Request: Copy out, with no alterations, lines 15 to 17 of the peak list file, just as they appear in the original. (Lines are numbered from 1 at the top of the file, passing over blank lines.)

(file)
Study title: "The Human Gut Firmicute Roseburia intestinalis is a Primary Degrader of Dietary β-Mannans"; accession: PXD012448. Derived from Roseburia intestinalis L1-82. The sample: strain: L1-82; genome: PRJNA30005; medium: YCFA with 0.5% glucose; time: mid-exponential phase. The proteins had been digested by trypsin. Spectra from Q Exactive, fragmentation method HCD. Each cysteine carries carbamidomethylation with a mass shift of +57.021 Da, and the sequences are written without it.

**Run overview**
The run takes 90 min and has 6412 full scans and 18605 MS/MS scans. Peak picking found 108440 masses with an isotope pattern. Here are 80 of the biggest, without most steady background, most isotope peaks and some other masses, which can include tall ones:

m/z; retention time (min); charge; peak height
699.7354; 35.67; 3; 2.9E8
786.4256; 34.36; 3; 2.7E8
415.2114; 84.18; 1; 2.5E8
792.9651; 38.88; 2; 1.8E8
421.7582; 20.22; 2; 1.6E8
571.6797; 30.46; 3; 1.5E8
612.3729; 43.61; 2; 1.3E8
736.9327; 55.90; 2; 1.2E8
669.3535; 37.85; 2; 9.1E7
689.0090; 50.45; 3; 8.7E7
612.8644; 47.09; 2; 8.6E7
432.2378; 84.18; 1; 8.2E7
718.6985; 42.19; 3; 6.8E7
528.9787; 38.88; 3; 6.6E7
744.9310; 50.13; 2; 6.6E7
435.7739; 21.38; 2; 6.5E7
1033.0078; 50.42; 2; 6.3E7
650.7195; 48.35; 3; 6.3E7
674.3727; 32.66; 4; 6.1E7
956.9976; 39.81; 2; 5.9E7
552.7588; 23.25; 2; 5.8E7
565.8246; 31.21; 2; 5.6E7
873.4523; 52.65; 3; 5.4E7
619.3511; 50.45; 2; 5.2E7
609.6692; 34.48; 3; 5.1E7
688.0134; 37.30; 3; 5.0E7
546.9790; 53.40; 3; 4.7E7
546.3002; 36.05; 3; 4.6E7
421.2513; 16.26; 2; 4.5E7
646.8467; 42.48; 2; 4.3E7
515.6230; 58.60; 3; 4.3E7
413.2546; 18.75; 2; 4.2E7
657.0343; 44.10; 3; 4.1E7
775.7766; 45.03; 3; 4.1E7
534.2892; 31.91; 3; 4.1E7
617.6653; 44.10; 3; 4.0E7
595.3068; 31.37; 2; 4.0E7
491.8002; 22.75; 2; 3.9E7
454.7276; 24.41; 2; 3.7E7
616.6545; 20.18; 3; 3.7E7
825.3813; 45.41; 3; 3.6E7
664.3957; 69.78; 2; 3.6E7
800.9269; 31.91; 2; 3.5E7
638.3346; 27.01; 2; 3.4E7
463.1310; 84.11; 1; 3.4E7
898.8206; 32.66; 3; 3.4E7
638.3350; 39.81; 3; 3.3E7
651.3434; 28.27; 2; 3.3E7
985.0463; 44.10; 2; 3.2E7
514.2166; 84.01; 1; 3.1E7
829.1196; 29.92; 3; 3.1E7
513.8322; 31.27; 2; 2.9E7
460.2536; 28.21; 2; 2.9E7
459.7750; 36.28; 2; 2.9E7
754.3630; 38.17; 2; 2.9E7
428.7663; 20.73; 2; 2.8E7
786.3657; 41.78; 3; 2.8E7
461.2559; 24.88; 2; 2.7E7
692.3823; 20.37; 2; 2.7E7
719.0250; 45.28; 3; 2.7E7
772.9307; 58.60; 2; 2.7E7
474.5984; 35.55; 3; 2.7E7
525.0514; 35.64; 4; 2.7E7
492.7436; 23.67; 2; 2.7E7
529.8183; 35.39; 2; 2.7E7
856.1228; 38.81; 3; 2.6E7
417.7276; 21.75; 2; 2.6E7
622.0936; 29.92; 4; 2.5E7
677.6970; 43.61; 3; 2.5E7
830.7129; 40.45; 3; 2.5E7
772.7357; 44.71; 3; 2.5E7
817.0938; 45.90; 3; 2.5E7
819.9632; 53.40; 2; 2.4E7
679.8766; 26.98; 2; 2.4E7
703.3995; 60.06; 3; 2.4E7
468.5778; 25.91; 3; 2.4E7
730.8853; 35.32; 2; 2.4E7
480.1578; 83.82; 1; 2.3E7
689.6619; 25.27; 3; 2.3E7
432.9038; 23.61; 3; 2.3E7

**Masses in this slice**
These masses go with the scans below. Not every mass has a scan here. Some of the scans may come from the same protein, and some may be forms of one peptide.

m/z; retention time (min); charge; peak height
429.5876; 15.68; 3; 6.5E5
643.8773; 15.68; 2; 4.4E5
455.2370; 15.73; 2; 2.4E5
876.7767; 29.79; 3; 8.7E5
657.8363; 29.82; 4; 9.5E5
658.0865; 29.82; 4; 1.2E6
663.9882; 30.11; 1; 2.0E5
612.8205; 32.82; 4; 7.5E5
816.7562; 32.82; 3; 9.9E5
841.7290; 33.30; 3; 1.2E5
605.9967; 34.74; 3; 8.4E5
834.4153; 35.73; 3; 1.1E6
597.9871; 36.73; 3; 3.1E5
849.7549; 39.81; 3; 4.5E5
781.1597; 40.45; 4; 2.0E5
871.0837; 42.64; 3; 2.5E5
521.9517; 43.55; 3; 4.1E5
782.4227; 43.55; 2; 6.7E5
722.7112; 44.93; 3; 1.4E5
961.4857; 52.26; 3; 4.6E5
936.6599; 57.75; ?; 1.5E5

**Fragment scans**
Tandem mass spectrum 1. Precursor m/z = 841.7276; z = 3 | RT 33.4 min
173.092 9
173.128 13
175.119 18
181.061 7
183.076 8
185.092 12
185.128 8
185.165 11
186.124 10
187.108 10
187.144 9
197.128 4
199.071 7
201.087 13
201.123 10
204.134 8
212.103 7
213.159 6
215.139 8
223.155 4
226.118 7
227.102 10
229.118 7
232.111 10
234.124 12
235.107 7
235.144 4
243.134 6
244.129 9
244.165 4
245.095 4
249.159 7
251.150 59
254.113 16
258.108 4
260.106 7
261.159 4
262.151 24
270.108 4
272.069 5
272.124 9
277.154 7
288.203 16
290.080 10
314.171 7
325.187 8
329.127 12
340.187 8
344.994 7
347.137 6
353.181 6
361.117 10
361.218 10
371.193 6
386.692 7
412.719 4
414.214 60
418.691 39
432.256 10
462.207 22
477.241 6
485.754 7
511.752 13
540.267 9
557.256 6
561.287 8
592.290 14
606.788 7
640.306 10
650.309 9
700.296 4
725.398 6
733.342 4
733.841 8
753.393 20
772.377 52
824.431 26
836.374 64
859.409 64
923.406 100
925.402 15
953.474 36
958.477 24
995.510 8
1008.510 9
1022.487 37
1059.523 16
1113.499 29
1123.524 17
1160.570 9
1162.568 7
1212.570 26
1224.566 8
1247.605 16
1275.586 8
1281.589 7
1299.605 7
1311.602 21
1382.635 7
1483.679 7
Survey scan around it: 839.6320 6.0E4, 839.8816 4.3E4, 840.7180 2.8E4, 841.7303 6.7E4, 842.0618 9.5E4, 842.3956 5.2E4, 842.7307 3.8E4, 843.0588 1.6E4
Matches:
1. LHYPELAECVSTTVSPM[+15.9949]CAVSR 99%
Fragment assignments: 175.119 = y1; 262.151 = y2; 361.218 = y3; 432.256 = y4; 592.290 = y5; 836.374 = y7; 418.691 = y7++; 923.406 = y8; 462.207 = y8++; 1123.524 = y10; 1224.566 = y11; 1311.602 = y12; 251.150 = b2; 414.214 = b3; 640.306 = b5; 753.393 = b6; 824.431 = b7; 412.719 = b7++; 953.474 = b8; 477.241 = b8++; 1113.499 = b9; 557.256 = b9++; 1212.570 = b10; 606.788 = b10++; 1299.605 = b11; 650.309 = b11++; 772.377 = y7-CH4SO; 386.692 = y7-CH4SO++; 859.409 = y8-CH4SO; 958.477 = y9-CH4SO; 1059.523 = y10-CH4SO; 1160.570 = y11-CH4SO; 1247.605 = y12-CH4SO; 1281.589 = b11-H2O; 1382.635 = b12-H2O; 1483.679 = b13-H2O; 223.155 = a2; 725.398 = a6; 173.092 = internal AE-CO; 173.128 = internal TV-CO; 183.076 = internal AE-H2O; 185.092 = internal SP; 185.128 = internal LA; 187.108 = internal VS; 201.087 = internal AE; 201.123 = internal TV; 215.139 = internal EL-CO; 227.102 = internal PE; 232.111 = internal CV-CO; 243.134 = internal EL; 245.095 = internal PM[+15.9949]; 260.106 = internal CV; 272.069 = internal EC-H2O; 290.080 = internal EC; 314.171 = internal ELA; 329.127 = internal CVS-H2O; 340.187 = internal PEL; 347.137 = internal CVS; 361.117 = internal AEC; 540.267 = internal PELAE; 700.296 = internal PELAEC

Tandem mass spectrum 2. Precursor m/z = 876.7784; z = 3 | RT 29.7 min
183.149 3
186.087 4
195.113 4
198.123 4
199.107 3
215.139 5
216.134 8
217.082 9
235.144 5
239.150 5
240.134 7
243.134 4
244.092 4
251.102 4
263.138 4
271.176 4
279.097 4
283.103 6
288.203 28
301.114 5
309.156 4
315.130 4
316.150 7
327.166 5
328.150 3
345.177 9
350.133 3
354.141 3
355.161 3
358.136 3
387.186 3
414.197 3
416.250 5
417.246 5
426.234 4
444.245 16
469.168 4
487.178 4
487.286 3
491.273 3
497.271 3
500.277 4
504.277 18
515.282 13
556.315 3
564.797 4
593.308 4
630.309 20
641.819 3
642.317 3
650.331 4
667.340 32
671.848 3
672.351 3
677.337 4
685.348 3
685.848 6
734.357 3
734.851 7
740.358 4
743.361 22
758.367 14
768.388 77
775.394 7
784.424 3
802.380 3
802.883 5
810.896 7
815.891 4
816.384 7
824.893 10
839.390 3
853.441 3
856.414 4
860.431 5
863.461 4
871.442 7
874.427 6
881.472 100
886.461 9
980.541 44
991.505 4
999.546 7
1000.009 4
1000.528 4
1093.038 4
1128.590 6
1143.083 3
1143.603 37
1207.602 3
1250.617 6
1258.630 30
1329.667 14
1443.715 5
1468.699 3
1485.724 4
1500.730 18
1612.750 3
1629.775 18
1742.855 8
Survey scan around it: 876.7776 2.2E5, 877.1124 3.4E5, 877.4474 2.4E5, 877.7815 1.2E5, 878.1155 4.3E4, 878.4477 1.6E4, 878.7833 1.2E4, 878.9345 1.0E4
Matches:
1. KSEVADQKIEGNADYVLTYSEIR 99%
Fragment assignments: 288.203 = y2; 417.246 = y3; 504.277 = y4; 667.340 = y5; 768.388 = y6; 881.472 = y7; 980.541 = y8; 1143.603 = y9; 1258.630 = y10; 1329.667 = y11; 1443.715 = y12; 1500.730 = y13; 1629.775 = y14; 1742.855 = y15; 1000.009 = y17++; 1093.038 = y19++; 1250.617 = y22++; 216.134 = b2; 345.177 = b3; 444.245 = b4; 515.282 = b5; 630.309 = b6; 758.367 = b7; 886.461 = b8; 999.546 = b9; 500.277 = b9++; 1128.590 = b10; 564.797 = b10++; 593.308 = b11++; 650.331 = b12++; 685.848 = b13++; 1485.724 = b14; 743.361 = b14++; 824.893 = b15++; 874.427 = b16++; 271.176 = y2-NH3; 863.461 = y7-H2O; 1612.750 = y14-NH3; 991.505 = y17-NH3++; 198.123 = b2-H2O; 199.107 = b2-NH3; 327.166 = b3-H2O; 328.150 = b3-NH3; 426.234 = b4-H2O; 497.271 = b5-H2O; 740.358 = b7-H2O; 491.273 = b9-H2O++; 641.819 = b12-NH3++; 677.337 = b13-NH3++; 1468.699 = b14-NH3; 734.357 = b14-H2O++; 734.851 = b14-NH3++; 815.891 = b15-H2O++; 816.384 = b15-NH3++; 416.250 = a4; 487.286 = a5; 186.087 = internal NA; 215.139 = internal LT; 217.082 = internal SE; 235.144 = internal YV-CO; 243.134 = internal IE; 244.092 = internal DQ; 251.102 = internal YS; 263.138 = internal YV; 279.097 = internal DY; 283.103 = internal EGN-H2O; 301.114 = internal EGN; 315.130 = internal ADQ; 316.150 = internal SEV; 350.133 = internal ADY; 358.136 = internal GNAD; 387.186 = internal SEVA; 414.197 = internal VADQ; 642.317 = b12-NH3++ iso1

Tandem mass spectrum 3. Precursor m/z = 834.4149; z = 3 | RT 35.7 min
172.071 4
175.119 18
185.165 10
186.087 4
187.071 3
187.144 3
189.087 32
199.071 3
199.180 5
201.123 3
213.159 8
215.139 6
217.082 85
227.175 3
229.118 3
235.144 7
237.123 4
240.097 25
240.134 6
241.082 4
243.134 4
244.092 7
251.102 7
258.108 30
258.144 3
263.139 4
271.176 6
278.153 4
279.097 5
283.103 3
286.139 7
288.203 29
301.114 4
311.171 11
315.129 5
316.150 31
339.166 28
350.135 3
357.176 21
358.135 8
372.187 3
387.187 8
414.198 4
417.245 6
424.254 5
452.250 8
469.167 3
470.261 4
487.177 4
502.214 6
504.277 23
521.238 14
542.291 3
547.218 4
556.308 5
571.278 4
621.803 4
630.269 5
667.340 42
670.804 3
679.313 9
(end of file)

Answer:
612.8644; 47.09; 2; 8.6E7
432.2378; 84.18; 1; 8.2E7
718.6985; 42.19; 3; 6.8E7